Maxwell Lewis Latham


Maxwell Lewis Latham was born at Huddersfield Royal Infirmary in 1978. For most of his life he has lived as a hermit in the wilderness, mainly making his living as a travelling musician throughout the world. In more recent years he has devoted his life to working and studying extremely hard. Max is a deeply spiritual person and for much of his life belonged to the Eastern tradition of the Tao. Max respects all faiths, but is himself a devout Anglican and converted to Christianity following a series of transformative religious experiences and psychic revelations.

Next I saw the brightest Light and in itself, there was a form, a man of sapphirine complexion that threshed with divine correction, by which everything was filled with the sweetest golden fire, and that brilliant Light poured over everything, which was the golden fire, and that golden fire which engulfed everything was the brilliant Light; both that brightest Light and the golden fire were of one man, all one form, the Light from among one miraculous power and abilities appears. And also again I heard an oracular prophecy, that Light began speaking to me: therein is a feeling expressed only in writing of the secret Eucharists of God, to have made a distinction by having been seen and which could mean an incorporeal being that who, without rising as does the sun, exists, and which is formed of no earthly substance, in which the most potent psychic abilities from miraculous power had been planted. All things were the streams of forces.

Hildegard von Bingen, Scivias, 2.2 (trans. Latham, M.L.) 2017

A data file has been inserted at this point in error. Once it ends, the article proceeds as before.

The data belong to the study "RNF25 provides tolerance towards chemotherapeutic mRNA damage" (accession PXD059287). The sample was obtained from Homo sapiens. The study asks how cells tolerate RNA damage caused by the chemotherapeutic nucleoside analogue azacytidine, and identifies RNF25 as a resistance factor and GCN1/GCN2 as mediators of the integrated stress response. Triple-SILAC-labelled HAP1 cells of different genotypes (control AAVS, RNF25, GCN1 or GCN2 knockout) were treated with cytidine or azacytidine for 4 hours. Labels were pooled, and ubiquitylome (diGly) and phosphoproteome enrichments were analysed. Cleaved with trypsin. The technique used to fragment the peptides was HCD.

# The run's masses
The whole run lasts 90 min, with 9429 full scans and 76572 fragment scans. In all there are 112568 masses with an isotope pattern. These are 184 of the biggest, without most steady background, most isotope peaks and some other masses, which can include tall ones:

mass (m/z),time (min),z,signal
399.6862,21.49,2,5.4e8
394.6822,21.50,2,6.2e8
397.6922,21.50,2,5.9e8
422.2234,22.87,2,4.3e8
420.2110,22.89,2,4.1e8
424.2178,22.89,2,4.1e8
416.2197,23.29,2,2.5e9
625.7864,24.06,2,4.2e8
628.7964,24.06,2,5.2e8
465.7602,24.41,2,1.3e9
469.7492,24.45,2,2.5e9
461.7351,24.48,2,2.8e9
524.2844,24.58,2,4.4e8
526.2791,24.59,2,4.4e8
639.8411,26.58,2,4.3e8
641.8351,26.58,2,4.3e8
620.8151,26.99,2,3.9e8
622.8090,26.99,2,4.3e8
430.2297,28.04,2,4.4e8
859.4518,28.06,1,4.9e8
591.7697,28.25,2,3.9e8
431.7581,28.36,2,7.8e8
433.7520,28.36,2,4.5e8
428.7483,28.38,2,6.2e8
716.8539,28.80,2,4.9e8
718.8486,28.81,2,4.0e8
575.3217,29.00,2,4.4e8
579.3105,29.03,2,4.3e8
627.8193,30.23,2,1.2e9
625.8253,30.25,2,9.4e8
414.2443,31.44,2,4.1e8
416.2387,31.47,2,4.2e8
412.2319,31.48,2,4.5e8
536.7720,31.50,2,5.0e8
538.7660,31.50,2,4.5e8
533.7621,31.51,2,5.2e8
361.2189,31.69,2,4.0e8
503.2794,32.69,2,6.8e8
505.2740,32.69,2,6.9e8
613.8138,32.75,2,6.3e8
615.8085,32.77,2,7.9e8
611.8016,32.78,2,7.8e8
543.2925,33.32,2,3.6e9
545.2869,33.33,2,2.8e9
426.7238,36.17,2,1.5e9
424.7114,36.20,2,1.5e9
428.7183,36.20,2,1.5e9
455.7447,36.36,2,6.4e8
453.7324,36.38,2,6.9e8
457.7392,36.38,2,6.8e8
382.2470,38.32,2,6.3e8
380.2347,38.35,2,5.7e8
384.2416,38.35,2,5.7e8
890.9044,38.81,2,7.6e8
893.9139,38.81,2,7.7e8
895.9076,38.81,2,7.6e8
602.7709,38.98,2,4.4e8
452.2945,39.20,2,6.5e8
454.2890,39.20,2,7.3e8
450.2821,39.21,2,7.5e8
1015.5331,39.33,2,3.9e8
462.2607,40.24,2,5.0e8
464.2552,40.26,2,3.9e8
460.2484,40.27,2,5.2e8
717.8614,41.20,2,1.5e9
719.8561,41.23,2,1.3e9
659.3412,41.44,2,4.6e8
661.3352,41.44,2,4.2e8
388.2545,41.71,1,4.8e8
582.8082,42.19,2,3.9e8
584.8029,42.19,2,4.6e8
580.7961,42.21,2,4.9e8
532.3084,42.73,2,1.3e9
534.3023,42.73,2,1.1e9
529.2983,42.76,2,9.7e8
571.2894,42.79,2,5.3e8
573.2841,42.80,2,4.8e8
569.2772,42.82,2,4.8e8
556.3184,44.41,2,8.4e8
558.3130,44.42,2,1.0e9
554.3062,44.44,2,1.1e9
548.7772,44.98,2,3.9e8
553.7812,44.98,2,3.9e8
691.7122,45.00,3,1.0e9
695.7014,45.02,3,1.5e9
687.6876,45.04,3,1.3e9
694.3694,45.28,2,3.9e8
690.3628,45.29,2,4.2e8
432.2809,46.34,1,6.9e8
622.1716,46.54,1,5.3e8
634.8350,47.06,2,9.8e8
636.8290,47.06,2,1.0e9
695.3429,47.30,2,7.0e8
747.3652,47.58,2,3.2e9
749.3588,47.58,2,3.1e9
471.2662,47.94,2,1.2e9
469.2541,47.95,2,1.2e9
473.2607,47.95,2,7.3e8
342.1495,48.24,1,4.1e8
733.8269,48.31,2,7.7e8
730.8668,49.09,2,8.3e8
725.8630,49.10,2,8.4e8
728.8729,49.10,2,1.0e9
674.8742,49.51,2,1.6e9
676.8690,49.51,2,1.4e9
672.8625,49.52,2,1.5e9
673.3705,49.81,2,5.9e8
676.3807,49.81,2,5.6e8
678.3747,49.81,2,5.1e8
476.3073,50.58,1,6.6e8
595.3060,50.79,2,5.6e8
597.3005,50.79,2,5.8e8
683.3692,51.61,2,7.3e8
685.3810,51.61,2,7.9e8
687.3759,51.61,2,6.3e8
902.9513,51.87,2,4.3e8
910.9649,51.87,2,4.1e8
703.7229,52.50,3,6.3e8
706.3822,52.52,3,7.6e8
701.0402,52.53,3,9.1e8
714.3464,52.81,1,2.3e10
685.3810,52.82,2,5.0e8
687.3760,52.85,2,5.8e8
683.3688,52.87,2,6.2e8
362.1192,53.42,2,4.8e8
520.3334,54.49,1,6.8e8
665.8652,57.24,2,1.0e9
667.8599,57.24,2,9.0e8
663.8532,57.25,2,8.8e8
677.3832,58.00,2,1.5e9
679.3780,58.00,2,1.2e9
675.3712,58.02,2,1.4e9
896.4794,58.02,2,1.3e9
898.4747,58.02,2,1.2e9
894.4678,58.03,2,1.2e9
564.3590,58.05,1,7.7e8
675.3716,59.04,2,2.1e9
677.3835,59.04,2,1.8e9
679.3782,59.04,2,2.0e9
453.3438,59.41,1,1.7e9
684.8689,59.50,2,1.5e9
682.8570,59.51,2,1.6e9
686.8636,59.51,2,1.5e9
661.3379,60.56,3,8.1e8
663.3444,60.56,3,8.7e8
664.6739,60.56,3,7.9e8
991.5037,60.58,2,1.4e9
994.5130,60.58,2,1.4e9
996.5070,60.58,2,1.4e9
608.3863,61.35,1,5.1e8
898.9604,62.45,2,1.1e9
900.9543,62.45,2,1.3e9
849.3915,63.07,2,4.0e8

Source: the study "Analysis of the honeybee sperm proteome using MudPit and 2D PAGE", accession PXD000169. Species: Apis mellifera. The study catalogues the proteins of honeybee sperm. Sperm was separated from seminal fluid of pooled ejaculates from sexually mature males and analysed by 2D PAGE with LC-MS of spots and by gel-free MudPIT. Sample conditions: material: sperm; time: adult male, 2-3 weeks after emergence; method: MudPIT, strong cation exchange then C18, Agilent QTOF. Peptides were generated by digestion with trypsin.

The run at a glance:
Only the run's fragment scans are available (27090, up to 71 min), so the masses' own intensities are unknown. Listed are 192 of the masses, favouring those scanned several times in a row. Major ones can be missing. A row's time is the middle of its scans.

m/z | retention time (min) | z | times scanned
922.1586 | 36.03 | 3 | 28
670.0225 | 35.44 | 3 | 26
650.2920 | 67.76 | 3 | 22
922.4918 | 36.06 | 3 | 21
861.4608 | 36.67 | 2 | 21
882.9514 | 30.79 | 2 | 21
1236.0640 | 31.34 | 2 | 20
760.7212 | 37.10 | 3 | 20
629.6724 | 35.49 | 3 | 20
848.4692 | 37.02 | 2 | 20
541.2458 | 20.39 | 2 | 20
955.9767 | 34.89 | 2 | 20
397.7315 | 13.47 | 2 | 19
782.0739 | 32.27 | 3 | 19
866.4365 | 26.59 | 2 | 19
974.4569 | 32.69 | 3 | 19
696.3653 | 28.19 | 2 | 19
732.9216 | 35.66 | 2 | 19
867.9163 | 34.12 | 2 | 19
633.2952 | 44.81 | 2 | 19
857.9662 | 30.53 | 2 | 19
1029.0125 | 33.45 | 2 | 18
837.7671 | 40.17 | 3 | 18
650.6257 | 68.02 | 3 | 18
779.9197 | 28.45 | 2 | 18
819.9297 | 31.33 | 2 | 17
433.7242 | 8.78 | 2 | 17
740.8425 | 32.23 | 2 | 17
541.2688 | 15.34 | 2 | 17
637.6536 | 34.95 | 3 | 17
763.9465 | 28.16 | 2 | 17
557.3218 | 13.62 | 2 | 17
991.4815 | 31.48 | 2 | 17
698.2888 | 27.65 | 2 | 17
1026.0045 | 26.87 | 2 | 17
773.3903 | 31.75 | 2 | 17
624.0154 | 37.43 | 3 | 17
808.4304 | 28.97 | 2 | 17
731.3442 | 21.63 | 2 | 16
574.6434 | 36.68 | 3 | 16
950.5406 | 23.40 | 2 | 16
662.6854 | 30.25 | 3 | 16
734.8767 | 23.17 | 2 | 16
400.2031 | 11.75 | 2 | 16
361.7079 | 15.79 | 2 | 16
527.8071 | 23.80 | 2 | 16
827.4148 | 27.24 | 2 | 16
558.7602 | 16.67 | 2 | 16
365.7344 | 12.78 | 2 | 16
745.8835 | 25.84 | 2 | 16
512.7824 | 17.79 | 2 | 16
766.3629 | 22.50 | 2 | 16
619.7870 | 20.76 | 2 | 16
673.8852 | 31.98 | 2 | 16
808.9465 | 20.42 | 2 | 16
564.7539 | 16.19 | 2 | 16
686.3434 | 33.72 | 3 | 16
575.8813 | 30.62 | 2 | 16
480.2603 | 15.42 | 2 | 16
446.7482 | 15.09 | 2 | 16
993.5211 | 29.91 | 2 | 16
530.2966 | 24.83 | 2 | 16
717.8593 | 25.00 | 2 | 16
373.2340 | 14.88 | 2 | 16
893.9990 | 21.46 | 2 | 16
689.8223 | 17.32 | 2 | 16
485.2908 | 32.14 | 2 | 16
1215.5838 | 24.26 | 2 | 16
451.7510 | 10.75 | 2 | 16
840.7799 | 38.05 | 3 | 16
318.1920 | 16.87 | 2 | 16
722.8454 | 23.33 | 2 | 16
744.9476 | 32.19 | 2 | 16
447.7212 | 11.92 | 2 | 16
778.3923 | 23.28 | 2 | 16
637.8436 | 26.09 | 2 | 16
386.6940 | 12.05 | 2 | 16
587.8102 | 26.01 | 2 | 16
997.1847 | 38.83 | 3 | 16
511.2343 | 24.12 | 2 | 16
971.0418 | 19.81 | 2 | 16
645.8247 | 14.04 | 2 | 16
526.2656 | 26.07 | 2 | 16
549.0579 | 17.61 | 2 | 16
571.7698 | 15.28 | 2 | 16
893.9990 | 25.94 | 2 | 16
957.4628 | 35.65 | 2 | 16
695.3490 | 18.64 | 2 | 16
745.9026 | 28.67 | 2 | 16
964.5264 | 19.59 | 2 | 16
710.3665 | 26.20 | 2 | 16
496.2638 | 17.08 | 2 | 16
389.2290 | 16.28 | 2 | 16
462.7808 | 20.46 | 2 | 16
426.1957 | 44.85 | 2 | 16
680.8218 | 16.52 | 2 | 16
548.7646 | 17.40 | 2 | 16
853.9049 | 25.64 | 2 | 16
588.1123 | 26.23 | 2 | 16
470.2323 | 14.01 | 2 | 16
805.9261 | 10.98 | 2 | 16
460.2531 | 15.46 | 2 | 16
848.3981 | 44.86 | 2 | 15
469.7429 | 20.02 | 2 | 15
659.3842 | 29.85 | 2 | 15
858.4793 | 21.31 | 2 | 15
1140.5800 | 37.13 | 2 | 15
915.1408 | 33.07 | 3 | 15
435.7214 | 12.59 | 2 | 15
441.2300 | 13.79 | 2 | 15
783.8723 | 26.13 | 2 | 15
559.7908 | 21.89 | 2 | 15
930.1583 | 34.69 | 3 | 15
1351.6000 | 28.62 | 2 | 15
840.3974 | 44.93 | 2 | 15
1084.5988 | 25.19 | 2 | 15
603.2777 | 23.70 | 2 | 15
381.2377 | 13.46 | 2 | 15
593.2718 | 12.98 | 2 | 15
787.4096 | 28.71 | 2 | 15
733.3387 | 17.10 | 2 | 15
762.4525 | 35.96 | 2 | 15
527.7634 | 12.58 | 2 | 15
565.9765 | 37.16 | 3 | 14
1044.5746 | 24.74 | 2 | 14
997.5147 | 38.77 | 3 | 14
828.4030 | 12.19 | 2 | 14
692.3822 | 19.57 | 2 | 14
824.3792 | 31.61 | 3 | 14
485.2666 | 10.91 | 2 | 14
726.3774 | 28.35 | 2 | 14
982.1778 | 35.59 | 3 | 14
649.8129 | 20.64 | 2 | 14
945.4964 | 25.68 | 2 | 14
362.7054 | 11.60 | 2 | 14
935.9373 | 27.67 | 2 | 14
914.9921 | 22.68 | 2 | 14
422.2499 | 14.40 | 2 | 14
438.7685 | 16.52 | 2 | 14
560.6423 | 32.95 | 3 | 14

Currently studying for a Masters degree in Classical Studies, he also has a  Bachelor of Arts (Hons) degree in Classical Studies in 2016 from the Open University.

Max Latham is an ancient historian, a classical scholar, an archaeologist and most of all: a contemplative spiritual seeker. Although Max has studied agency theory, anthropology, medieval history, Reception Studies, Classical Latin, archaeology, Greek and Roman mythology and philosophy, but his specialism is in Roman imperial history and archaeology (circa 27 B.C.E. – c.117 C.E.). Yet it is his spiritual journey which has redirected his knowledge of various fields of scholarship into other areas, specifically: Hermetic philosophies, esoteric literature and practising higher mysticism.

Max first began meditating in 1996 but has since then turned most of his energies towards researching and interpreting the myriad meanings of ancient legends and translating Latin literature. In 2018 Max undertook researching ancient British and Irish folklore and mythology for Eleventh Hour. Equally, perhaps Max’s greatest contribution to the universe is that he has made notable progress towards deepening our collective understanding of the interrelated phenomena of prognostication and cognitive symbiosis.

Max’s poetic attainments are also considerable. His composition is in the classical style and adheres to its ancient traditions. He prefers to write epic poetry inspired by holy books, old myths and ancient legends. (A selection of his Poems for Meditation and some excerpts from his epic poem The Fall of Man are soon to be freely available on Falcon’s website).

It is said that bodies carry a soul,

Changed into new forms: the gods, it begins,

(And for those you have changed) breathe, exhale

My works, and from first the earth’s origin,

To trace downwards unto the present time,

Let’s sing this perpetual song of mine.

Ovid’s Metamorphoses 1.1-4 (trans. Latham) 2018

Maxwell is also an editor for Falcon Books Publishers.

Max Latham has been interested in hermetics ever since reading the philosophical hermetica for the first time in 2014. Yet prior to that he had been on a long spiritual journey which led up to this point, having been interested in spirituality since he was a child and meditating at college. He has been an editor (and the Latin translator) for Falcon Books Publishing since 2018 after graduating from university in 2016. His master’s degree dissertation (2021) is on elemental spirits from other realms as outlined in Apuleius’ De Deo Socratis and their relationship to hermetic texts.


He has written a brief scholarly article The Myth of Asclepius. To find out more about his work, read  Falcon Books-Author’s Corner interview, discussing Max’s latest title.